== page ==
Jimmy Carter gets advice about global warming

by John Quiggin on August 22, 2019

In the course of attempting to threadjack Harry’s post on advice to new students, a commenter made the often-repeated claim ““Forty years ago (1970’s) global cooling was all the rage!””. As it happens, just before reading this comment, I received a link to some files from the Jimmy Carter Presidential Library and Museum. It’s a daily log or similar, and starts with a response to someone named Frank Press who had written to Carter raising concerns about CO2 emissions and global warming. The advice given to Carter was as follows:

The issue raised by Press is not new. The experts all agree that more infor­mation is needed. The energy plan indicates that nearly $3 million was being requested for ERDA to study the long-term effects of co2. (James) Schlesinger feels that the policy implications of the issue are still too uncertain to warrant presidential involvement or poli­cy initiatives. Schlesinger is examining the issue in the preparation of the FY 79 budget, and will, at that time, have the full report of the NAS study and further results from ERDA.

That accords with my memory, but not, apparently that of numerous others. Both warming and cooling were discussed in the 1970s, but there wasn’t clear evidence either way. By the 1980s, it became clear that the trend was towards warming, though it took another decade or so to produce broad scientific agreement that greenhouse gas emissions were the most likely cause and another decade for this agreement to reach near-certainty.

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Giovanni Buttarelli

by Maria on August 22, 2019

A few years ago I was on a panel about the Internet of Things. There were five of us, plus the moderator, sitting in a line across the stage of the Brussels convention centre; reps from Google and, I think, a big Korean chaebol, Giovanni Buttarelli, the European Data Protection Supervisor, Wojciech Wiewiórowski the Assistant European Data Protection Supervisor (though he might have still been the Polish DPC at that point), and me. I was there – I think – because the moderator knew me and I can usually be relied upon in these situations to stir a little, but not too much.

It all took a while to get going because Google, a major sponsor, took some of the allotted time to screen a video about how the Internet of Things would also include the Internet of Clothes, and how this would be great for Europeans because the ‘smart’ fabrics in question were hand-woven French jacquard. The infomercial was followed by a lengthy and remarkably self-serving presentation from the Google executive, and we all had to sit up on the stage looking interested for a good fifteen or twenty minutes. Finally, the panel-proper began and our moderator lobbed a softball for each of us to answer in turn.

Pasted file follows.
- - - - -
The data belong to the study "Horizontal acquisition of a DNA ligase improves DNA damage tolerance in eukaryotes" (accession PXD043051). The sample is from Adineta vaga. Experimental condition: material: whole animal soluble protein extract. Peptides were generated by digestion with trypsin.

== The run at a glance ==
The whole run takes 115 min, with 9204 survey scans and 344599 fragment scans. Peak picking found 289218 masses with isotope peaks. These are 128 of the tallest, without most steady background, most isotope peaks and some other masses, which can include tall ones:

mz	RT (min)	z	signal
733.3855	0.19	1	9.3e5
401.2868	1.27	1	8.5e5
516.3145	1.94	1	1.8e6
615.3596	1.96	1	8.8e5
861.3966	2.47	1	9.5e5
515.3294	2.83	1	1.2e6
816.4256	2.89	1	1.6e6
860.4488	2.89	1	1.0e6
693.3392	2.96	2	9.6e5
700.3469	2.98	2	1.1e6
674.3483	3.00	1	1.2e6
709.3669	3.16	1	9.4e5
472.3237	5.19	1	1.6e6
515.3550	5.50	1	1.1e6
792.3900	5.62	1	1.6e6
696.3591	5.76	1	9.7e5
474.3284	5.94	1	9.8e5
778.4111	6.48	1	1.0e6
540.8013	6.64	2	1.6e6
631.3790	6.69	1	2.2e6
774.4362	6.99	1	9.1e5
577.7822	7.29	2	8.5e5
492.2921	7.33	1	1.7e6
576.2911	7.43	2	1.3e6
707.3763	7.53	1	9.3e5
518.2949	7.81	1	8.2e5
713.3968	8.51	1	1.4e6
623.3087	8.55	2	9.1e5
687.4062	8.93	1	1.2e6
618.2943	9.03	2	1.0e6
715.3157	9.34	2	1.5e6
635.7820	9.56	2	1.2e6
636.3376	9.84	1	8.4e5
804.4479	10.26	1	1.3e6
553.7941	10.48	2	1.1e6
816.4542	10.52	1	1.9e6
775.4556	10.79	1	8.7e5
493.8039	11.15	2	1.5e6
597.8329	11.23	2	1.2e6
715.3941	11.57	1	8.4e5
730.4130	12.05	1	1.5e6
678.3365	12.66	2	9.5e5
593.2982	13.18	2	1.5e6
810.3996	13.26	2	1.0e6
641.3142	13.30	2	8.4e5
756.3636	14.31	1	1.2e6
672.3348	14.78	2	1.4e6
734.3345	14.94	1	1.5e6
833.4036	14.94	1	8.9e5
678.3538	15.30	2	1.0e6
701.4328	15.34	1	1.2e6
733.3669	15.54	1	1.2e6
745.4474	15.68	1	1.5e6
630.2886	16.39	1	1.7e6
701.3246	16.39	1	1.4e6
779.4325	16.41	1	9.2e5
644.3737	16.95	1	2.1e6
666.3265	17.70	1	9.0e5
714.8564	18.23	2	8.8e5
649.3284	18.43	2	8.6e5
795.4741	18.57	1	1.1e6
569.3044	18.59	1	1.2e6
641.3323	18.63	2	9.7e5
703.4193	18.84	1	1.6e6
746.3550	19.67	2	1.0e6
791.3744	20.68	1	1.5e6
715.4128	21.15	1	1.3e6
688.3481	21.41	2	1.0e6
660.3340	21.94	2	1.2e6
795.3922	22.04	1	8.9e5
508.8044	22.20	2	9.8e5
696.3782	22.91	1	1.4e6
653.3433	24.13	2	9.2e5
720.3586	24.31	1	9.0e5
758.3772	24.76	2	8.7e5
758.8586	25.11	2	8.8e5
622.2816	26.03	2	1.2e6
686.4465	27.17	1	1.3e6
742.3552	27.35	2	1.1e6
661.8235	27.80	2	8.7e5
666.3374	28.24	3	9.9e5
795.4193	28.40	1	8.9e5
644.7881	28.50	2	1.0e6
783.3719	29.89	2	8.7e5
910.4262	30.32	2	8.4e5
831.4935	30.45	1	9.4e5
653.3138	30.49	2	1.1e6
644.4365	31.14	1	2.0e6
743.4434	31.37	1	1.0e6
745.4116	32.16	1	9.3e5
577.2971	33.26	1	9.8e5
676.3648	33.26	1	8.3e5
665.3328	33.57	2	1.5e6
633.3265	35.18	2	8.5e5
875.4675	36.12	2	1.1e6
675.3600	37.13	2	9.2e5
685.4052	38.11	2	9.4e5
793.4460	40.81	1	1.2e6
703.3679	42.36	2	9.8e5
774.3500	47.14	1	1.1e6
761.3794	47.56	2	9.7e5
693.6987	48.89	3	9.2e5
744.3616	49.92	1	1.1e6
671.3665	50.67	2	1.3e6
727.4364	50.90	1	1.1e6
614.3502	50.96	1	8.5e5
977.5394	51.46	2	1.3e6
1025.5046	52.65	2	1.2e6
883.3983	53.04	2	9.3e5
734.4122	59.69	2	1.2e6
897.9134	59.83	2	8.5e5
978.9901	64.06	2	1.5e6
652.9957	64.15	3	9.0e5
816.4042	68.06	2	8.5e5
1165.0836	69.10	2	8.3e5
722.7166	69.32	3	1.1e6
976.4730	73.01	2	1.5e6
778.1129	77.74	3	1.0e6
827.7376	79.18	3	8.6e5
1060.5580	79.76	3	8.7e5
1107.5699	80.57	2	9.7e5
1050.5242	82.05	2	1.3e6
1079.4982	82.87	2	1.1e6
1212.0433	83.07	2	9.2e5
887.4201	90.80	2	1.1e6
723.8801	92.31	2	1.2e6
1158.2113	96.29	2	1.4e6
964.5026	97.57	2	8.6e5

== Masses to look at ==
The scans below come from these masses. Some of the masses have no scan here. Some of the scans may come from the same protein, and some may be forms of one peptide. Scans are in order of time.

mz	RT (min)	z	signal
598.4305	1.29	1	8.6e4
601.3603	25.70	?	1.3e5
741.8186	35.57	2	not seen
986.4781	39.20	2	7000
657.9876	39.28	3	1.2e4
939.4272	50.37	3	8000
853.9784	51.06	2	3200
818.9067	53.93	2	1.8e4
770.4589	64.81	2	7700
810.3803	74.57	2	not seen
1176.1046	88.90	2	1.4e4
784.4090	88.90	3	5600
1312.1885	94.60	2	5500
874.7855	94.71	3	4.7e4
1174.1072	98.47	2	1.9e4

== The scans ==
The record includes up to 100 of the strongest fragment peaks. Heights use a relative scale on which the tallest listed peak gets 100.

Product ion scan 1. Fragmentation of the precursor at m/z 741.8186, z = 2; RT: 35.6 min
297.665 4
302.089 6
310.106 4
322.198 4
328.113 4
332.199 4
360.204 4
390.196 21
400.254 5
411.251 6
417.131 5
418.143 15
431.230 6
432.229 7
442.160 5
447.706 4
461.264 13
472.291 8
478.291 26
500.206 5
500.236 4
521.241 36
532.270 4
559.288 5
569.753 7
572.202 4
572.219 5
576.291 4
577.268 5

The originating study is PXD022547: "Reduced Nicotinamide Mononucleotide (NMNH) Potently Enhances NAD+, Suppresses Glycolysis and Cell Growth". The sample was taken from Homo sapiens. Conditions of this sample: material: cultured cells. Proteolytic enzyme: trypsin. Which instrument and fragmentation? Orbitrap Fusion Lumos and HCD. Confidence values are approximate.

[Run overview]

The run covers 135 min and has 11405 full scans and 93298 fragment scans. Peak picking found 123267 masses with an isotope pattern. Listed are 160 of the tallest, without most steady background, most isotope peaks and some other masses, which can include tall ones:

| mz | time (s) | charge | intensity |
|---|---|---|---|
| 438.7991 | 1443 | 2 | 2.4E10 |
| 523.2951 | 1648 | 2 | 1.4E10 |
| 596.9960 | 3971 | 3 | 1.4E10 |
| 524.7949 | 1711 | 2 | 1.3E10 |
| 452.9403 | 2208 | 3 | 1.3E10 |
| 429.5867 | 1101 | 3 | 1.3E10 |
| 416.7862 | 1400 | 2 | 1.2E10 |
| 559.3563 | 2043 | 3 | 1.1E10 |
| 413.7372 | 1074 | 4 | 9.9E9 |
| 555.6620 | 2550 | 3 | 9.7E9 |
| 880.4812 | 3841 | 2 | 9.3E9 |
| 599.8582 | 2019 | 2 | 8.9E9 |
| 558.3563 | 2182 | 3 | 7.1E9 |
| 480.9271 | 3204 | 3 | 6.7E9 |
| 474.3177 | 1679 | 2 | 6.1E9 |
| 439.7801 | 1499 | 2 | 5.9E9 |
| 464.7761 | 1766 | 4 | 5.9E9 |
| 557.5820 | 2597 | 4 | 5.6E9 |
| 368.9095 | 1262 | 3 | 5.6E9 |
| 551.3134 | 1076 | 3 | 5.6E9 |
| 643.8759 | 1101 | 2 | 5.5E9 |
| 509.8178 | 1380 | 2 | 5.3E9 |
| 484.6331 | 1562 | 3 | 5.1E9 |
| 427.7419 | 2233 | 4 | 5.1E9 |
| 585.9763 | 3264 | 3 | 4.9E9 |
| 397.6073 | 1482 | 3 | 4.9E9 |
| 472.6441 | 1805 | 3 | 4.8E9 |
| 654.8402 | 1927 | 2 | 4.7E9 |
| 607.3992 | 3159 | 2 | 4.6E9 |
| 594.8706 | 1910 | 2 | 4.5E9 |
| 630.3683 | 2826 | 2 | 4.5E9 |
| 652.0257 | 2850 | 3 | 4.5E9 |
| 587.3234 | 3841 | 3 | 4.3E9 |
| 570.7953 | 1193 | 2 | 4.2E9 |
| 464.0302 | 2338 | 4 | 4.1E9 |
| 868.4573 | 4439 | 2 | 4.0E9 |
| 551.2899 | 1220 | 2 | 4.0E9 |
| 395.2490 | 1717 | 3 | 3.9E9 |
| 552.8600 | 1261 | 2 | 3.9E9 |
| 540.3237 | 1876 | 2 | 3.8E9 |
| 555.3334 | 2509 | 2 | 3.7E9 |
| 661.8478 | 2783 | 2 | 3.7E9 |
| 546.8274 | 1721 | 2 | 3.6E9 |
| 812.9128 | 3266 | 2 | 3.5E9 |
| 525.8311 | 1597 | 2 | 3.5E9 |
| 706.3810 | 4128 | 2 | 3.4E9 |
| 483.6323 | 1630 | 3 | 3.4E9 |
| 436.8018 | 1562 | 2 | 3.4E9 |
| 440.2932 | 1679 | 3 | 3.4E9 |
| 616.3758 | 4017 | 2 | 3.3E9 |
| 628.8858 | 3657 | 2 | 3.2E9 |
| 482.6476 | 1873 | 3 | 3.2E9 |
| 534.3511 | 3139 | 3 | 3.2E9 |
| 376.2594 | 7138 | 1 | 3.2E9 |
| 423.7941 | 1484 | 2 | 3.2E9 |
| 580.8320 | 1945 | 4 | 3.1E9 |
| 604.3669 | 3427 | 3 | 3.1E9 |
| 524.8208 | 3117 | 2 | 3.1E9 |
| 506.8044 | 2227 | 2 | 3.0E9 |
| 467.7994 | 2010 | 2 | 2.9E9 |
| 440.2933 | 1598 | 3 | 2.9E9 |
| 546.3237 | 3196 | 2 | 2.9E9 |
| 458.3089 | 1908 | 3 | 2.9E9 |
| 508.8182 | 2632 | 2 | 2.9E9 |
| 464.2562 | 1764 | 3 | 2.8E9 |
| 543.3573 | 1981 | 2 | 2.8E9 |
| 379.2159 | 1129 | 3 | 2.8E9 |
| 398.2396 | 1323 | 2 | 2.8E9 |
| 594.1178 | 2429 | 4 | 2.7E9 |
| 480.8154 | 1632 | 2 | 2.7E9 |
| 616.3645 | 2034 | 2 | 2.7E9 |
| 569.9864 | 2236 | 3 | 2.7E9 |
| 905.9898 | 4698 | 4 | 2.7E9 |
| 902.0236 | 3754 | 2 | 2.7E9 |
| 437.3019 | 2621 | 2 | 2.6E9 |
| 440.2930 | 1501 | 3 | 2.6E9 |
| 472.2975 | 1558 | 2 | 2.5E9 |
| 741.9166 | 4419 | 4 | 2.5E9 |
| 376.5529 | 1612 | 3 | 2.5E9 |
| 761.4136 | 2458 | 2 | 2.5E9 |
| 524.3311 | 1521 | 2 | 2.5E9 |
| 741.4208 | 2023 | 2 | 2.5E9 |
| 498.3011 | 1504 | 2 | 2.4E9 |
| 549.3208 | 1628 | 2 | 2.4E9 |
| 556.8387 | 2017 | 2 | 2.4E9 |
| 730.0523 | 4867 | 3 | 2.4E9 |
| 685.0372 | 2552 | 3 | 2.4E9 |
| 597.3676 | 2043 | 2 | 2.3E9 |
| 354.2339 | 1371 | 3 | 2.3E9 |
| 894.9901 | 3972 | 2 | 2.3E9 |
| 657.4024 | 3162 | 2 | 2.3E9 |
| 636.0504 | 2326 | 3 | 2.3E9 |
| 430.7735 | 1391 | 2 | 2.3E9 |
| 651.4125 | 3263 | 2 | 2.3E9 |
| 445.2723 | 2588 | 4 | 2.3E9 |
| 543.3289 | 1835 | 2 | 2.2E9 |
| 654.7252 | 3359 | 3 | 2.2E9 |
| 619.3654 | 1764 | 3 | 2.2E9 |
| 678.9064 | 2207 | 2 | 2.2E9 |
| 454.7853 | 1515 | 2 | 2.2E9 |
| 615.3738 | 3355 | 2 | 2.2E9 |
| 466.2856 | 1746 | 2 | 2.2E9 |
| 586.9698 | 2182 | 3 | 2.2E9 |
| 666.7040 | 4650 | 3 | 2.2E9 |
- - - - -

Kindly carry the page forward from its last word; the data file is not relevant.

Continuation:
Everyone was quite measured and politely took their cue from the Google framing, which was that Europe needed to ‘focus on innovation’, ‘provide an enabling regulatory environment’, and basically make the Single Market safe for surveillance capitalism. What none of us realised was that once the video had finished screening behind us, it had been replaced by a live Twitter feed which the now quite grumpy audience was quickly populating with dissent. We on the stage couldn’t read the sarcasm and frustration that had filled up the hashtag, so when it came to my turn and I let rip a quick but genuinely exasperated little monologue that ended with a rhetorical question about how we data-subjects would even afford to buy smart things after we’d all been automated out of existence, the applause and even a few whoops took us all by surprise.

Giovanni caught my eye and grinned. Anyone, and I mean anyone, in receipt of a smile like that – loaded as it was with canniness, grace, deep and multiply enfolded intelligence, and sheer downright mirth – would walk a long way to see it again.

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David and Eric Schwitzgebel have made a list of the 295 most cited philosophers in the Stanford Encyclopedia of Philosophy. On Facebook, Harry commented:

Nussbaum is #10 on this list — not especially surprising. The next woman on the list is Anscombe, at #48. Then Korsgaard at #57, Anderson at #63. Foot comes in at #139 (after Millikan, Cartwright, Thomson, Young and Annas). 10 women in the top 139 is a bit shocking, but the low ranking of Anscombe and Foot is more than a bit shocking. Some of it can be explained away — the list favors the present over the past (and especially, I would guess, the teachers of the people who write for SEP), it favors people who’ve written many somewhat influential pieces over people who have written a few very influential pieces, and it favors people who write about many things over those who write about few things. But add all of those factors together and you don’t come close to explaining why there are so few women in the top #139, and you come even less close to explaining the rankings of Anscombe and Foot in particular.

It is quite depressing indeed, but not at all surprising. There are enough research papers showing that, trying to keep all other factors constant (e.g. by conducting audit studies), women receive less recognition in academia than men. No need to review that literature here again. Not only the women who would be candidates for “top 295” lists, but across the full spectrum of degrees of seniority. But there is more to be said. [click to continue…]